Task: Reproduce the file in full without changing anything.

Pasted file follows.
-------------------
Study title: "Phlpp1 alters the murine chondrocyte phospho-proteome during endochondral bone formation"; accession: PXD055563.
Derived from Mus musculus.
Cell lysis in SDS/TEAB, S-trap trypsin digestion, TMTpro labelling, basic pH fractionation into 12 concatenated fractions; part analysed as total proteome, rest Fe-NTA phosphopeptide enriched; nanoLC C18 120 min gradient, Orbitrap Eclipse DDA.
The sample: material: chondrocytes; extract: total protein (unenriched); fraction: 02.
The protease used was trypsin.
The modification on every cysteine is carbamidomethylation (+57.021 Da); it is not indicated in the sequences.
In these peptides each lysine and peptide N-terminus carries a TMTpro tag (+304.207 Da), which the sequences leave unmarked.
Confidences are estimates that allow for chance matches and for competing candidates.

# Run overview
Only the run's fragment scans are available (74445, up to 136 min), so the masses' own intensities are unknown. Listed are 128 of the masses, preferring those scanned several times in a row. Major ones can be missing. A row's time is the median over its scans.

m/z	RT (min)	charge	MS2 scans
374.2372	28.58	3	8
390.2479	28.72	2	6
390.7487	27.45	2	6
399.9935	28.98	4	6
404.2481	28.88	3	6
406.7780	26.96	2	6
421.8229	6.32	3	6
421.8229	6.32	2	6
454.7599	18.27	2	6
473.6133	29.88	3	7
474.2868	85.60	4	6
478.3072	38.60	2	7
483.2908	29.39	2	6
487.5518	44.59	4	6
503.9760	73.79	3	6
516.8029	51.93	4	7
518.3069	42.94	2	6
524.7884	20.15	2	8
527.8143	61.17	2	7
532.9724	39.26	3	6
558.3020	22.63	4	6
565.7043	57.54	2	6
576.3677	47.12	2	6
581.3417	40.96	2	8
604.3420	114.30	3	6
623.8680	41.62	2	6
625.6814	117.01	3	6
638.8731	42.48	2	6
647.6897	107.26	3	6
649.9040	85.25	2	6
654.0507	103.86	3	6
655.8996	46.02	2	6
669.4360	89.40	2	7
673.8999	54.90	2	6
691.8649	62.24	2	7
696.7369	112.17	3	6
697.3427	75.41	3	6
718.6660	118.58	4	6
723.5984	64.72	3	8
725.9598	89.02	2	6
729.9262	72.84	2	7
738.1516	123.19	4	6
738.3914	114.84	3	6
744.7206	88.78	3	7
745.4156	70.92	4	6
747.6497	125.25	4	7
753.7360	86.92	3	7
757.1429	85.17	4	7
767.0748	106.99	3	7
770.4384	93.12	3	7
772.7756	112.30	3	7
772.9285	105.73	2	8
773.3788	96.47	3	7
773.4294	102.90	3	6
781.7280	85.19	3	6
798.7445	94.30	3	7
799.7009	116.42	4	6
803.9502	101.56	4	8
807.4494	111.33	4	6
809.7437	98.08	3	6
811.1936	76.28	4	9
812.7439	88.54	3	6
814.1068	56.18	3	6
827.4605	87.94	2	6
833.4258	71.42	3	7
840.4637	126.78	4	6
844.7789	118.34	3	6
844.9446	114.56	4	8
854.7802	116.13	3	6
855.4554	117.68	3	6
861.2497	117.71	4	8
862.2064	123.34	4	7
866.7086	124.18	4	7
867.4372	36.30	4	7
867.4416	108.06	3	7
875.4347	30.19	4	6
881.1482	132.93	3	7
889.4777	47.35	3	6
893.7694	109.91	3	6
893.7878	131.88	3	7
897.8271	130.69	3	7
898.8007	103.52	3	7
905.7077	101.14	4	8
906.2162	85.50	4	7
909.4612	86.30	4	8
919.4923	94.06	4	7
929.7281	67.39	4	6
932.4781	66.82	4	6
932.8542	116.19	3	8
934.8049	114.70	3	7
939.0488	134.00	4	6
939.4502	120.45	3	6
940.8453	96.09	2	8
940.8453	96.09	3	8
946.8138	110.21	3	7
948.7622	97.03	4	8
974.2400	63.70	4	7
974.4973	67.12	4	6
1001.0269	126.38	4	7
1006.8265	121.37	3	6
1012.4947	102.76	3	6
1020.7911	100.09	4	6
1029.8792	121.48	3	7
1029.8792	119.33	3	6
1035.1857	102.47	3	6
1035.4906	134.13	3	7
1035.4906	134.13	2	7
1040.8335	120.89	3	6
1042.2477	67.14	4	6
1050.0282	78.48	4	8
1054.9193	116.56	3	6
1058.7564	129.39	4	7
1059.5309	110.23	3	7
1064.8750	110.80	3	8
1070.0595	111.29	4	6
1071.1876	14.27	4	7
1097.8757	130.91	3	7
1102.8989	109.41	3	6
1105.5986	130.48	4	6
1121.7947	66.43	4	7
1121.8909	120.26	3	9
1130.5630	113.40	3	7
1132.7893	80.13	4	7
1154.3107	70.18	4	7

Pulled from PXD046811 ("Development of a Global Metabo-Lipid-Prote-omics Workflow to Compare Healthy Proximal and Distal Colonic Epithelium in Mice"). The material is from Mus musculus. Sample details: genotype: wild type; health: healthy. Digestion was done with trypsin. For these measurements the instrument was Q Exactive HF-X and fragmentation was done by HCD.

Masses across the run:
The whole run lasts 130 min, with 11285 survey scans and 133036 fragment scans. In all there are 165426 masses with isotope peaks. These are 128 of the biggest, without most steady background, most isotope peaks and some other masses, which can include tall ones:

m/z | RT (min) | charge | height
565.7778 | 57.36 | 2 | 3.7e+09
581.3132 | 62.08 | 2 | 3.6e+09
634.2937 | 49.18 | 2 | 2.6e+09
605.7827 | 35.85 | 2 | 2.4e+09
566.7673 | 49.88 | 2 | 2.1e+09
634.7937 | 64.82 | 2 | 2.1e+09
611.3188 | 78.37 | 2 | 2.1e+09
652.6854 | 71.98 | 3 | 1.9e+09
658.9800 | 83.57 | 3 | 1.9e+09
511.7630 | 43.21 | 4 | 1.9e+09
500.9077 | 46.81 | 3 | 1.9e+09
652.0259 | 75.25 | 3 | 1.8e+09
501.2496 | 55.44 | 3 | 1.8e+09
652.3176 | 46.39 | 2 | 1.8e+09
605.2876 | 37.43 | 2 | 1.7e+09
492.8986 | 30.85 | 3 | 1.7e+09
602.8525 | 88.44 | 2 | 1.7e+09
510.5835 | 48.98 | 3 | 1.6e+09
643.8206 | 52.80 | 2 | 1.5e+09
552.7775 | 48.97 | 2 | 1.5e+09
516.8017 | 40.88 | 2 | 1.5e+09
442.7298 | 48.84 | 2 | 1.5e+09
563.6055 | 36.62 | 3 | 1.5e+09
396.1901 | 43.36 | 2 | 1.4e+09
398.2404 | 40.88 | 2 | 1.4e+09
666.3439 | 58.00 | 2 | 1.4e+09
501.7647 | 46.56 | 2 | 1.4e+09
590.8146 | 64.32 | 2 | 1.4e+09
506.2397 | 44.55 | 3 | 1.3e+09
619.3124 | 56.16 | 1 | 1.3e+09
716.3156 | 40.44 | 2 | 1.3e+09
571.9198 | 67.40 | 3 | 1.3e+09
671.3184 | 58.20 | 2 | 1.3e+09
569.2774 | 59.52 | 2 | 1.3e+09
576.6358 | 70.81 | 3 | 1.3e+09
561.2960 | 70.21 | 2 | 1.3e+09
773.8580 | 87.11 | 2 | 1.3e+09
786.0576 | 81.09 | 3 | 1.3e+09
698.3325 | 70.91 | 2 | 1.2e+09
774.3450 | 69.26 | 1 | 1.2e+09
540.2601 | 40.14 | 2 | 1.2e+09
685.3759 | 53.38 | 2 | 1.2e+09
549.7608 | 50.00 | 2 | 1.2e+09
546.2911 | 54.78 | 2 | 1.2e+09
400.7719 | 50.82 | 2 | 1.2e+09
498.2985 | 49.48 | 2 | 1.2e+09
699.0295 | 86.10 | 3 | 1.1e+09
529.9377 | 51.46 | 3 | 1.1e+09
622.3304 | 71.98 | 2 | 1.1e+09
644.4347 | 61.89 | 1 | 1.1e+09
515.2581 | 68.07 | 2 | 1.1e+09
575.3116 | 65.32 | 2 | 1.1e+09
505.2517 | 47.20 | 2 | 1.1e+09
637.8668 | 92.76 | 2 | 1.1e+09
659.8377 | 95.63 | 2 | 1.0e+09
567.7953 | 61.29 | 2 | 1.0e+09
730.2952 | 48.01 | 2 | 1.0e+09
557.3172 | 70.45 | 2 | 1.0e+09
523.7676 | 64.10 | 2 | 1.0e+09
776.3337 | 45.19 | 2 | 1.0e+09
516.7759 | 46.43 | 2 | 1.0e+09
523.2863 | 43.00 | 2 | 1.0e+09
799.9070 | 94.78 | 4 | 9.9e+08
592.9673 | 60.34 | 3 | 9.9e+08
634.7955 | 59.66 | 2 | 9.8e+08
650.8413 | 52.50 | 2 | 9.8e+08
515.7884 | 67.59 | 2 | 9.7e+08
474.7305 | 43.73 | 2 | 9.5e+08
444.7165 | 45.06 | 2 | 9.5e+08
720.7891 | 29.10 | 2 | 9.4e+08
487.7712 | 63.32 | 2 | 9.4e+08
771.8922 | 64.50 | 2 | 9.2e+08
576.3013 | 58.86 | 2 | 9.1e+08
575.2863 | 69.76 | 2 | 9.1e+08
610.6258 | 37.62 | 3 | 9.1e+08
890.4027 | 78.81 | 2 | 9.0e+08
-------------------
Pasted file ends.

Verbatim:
Study title: "Phlpp1 alters the murine chondrocyte phospho-proteome during endochondral bone formation"; accession: PXD055563.
Derived from Mus musculus.
Cell lysis in SDS/TEAB, S-trap trypsin digestion, TMTpro labelling, basic pH fractionation into 12 concatenated fractions; part analysed as total proteome, rest Fe-NTA phosphopeptide enriched; nanoLC C18 120 min gradient, Orbitrap Eclipse DDA.
The sample: material: chondrocytes; extract: total protein (unenriched); fraction: 02.
The protease used was trypsin.
The modification on every cysteine is carbamidomethylation (+57.021 Da); it is not indicated in the sequences.
In these peptides each lysine and peptide N-terminus carries a TMTpro tag (+304.207 Da), which the sequences leave unmarked.
Confidences are estimates that allow for chance matches and for competing candidates.

# Run overview
Only the run's fragment scans are available (74445, up to 136 min), so the masses' own intensities are unknown. Listed are 128 of the masses, preferring those scanned several times in a row. Major ones can be missing. A row's time is the median over its scans.

m/z	RT (min)	charge	MS2 scans
374.2372	28.58	3	8
390.2479	28.72	2	6
390.7487	27.45	2	6
399.9935	28.98	4	6
404.2481	28.88	3	6
406.7780	26.96	2	6
421.8229	6.32	3	6
421.8229	6.32	2	6
454.7599	18.27	2	6
473.6133	29.88	3	7
474.2868	85.60	4	6
478.3072	38.60	2	7
483.2908	29.39	2	6
487.5518	44.59	4	6
503.9760	73.79	3	6
516.8029	51.93	4	7
518.3069	42.94	2	6
524.7884	20.15	2	8
527.8143	61.17	2	7
532.9724	39.26	3	6
558.3020	22.63	4	6
565.7043	57.54	2	6
576.3677	47.12	2	6
581.3417	40.96	2	8
604.3420	114.30	3	6
623.8680	41.62	2	6
625.6814	117.01	3	6
638.8731	42.48	2	6
647.6897	107.26	3	6
649.9040	85.25	2	6
654.0507	103.86	3	6
655.8996	46.02	2	6
669.4360	89.40	2	7
673.8999	54.90	2	6
691.8649	62.24	2	7
696.7369	112.17	3	6
697.3427	75.41	3	6
718.6660	118.58	4	6
723.5984	64.72	3	8
725.9598	89.02	2	6
729.9262	72.84	2	7
738.1516	123.19	4	6
738.3914	114.84	3	6
744.7206	88.78	3	7
745.4156	70.92	4	6
747.6497	125.25	4	7
753.7360	86.92	3	7
757.1429	85.17	4	7
767.0748	106.99	3	7
770.4384	93.12	3	7
772.7756	112.30	3	7
772.9285	105.73	2	8
773.3788	96.47	3	7
773.4294	102.90	3	6
781.7280	85.19	3	6
798.7445	94.30	3	7
799.7009	116.42	4	6
803.9502	101.56	4	8
807.4494	111.33	4	6
809.7437	98.08	3	6
811.1936	76.28	4	9
812.7439	88.54	3	6
814.1068	56.18	3	6
827.4605	87.94	2	6
833.4258	71.42	3	7
840.4637	126.78	4	6
844.7789	118.34	3	6
844.9446	114.56	4	8
854.7802	116.13	3	6
855.4554	117.68	3	6
861.2497	117.71	4	8
862.2064	123.34	4	7
866.7086	124.18	4	7
867.4372	36.30	4	7
867.4416	108.06	3	7
875.4347	30.19	4	6
881.1482	132.93	3	7
889.4777	47.35	3	6
893.7694	109.91	3	6
893.7878	131.88	3	7
897.8271	130.69	3	7
898.8007	103.52	3	7
905.7077	101.14	4	8
906.2162	85.50	4	7
909.4612	86.30	4	8
919.4923	94.06	4	7
929.7281	67.39	4	6
932.4781	66.82	4	6
932.8542	116.19	3	8
934.8049	114.70	3	7
939.0488	134.00	4	6
939.4502	120.45	3	6
940.8453	96.09	2	8
940.8453	96.09	3	8
946.8138	110.21	3	7
948.7622	97.03	4	8
974.2400	63.70	4	7
974.4973	67.12	4	6
1001.0269	126.38	4	7
1006.8265	121.37	3	6
1012.4947	102.76	3	6
1020.7911	100.09	4	6
1029.8792	121.48	3	7
1029.8792	119.33	3	6
1035.1857	102.47	3	6
1035.4906	134.13	3	7
1035.4906	134.13	2	7
1040.8335	120.89	3	6
1042.2477	67.14	4	6
1050.0282	78.48	4	8
1054.9193	116.56	3	6
1058.7564	129.39	4	7
1059.5309	110.23	3	7
1064.8750	110.80	3	8
1070.0595	111.29	4	6
1071.1876	14.27	4	7
1097.8757	130.91	3	7
1102.8989	109.41	3	6
1105.5986	130.48	4	6
1121.7947	66.43	4	7
1121.8909	120.26	3	9
1130.5630	113.40	3	7
1132.7893	80.13	4	7
1154.3107	70.18	4	7

Pulled from PXD046811 ("Development of a Global Metabo-Lipid-Prote-omics Workflow to Compare Healthy Proximal and Distal Colonic Epithelium in Mice"). The material is from Mus musculus. Sample details: genotype: wild type; health: healthy. Digestion was done with trypsin. For these measurements the instrument was Q Exactive HF-X and fragmentation was done by HCD.

Masses across the run:
The whole run lasts 130 min, with 11285 survey scans and 133036 fragment scans. In all there are 165426 masses with isotope peaks. These are 128 of the biggest, without most steady background, most isotope peaks and some other masses, which can include tall ones:

m/z | RT (min) | charge | height
565.7778 | 57.36 | 2 | 3.7e+09
581.3132 | 62.08 | 2 | 3.6e+09
634.2937 | 49.18 | 2 | 2.6e+09
605.7827 | 35.85 | 2 | 2.4e+09
566.7673 | 49.88 | 2 | 2.1e+09
634.7937 | 64.82 | 2 | 2.1e+09
611.3188 | 78.37 | 2 | 2.1e+09
652.6854 | 71.98 | 3 | 1.9e+09
658.9800 | 83.57 | 3 | 1.9e+09
511.7630 | 43.21 | 4 | 1.9e+09
500.9077 | 46.81 | 3 | 1.9e+09
652.0259 | 75.25 | 3 | 1.8e+09
501.2496 | 55.44 | 3 | 1.8e+09
652.3176 | 46.39 | 2 | 1.8e+09
605.2876 | 37.43 | 2 | 1.7e+09
492.8986 | 30.85 | 3 | 1.7e+09
602.8525 | 88.44 | 2 | 1.7e+09
510.5835 | 48.98 | 3 | 1.6e+09
643.8206 | 52.80 | 2 | 1.5e+09
552.7775 | 48.97 | 2 | 1.5e+09
516.8017 | 40.88 | 2 | 1.5e+09
442.7298 | 48.84 | 2 | 1.5e+09
563.6055 | 36.62 | 3 | 1.5e+09
396.1901 | 43.36 | 2 | 1.4e+09
398.2404 | 40.88 | 2 | 1.4e+09
666.3439 | 58.00 | 2 | 1.4e+09
501.7647 | 46.56 | 2 | 1.4e+09
590.8146 | 64.32 | 2 | 1.4e+09
506.2397 | 44.55 | 3 | 1.3e+09
619.3124 | 56.16 | 1 | 1.3e+09
716.3156 | 40.44 | 2 | 1.3e+09
571.9198 | 67.40 | 3 | 1.3e+09
671.3184 | 58.20 | 2 | 1.3e+09
569.2774 | 59.52 | 2 | 1.3e+09
576.6358 | 70.81 | 3 | 1.3e+09
561.2960 | 70.21 | 2 | 1.3e+09
773.8580 | 87.11 | 2 | 1.3e+09
786.0576 | 81.09 | 3 | 1.3e+09
698.3325 | 70.91 | 2 | 1.2e+09
774.3450 | 69.26 | 1 | 1.2e+09
540.2601 | 40.14 | 2 | 1.2e+09
685.3759 | 53.38 | 2 | 1.2e+09
549.7608 | 50.00 | 2 | 1.2e+09
546.2911 | 54.78 | 2 | 1.2e+09
400.7719 | 50.82 | 2 | 1.2e+09
498.2985 | 49.48 | 2 | 1.2e+09
699.0295 | 86.10 | 3 | 1.1e+09
529.9377 | 51.46 | 3 | 1.1e+09
622.3304 | 71.98 | 2 | 1.1e+09
644.4347 | 61.89 | 1 | 1.1e+09
515.2581 | 68.07 | 2 | 1.1e+09
575.3116 | 65.32 | 2 | 1.1e+09
505.2517 | 47.20 | 2 | 1.1e+09
637.8668 | 92.76 | 2 | 1.1e+09
659.8377 | 95.63 | 2 | 1.0e+09
567.7953 | 61.29 | 2 | 1.0e+09
730.2952 | 48.01 | 2 | 1.0e+09
557.3172 | 70.45 | 2 | 1.0e+09
523.7676 | 64.10 | 2 | 1.0e+09
776.3337 | 45.19 | 2 | 1.0e+09
516.7759 | 46.43 | 2 | 1.0e+09
523.2863 | 43.00 | 2 | 1.0e+09
799.9070 | 94.78 | 4 | 9.9e+08
592.9673 | 60.34 | 3 | 9.9e+08
634.7955 | 59.66 | 2 | 9.8e+08
650.8413 | 52.50 | 2 | 9.8e+08
515.7884 | 67.59 | 2 | 9.7e+08
474.7305 | 43.73 | 2 | 9.5e+08
444.7165 | 45.06 | 2 | 9.5e+08
720.7891 | 29.10 | 2 | 9.4e+08
487.7712 | 63.32 | 2 | 9.4e+08
771.8922 | 64.50 | 2 | 9.2e+08
576.3013 | 58.86 | 2 | 9.1e+08
575.2863 | 69.76 | 2 | 9.1e+08
610.6258 | 37.62 | 3 | 9.1e+08
890.4027 | 78.81 | 2 | 9.0e+08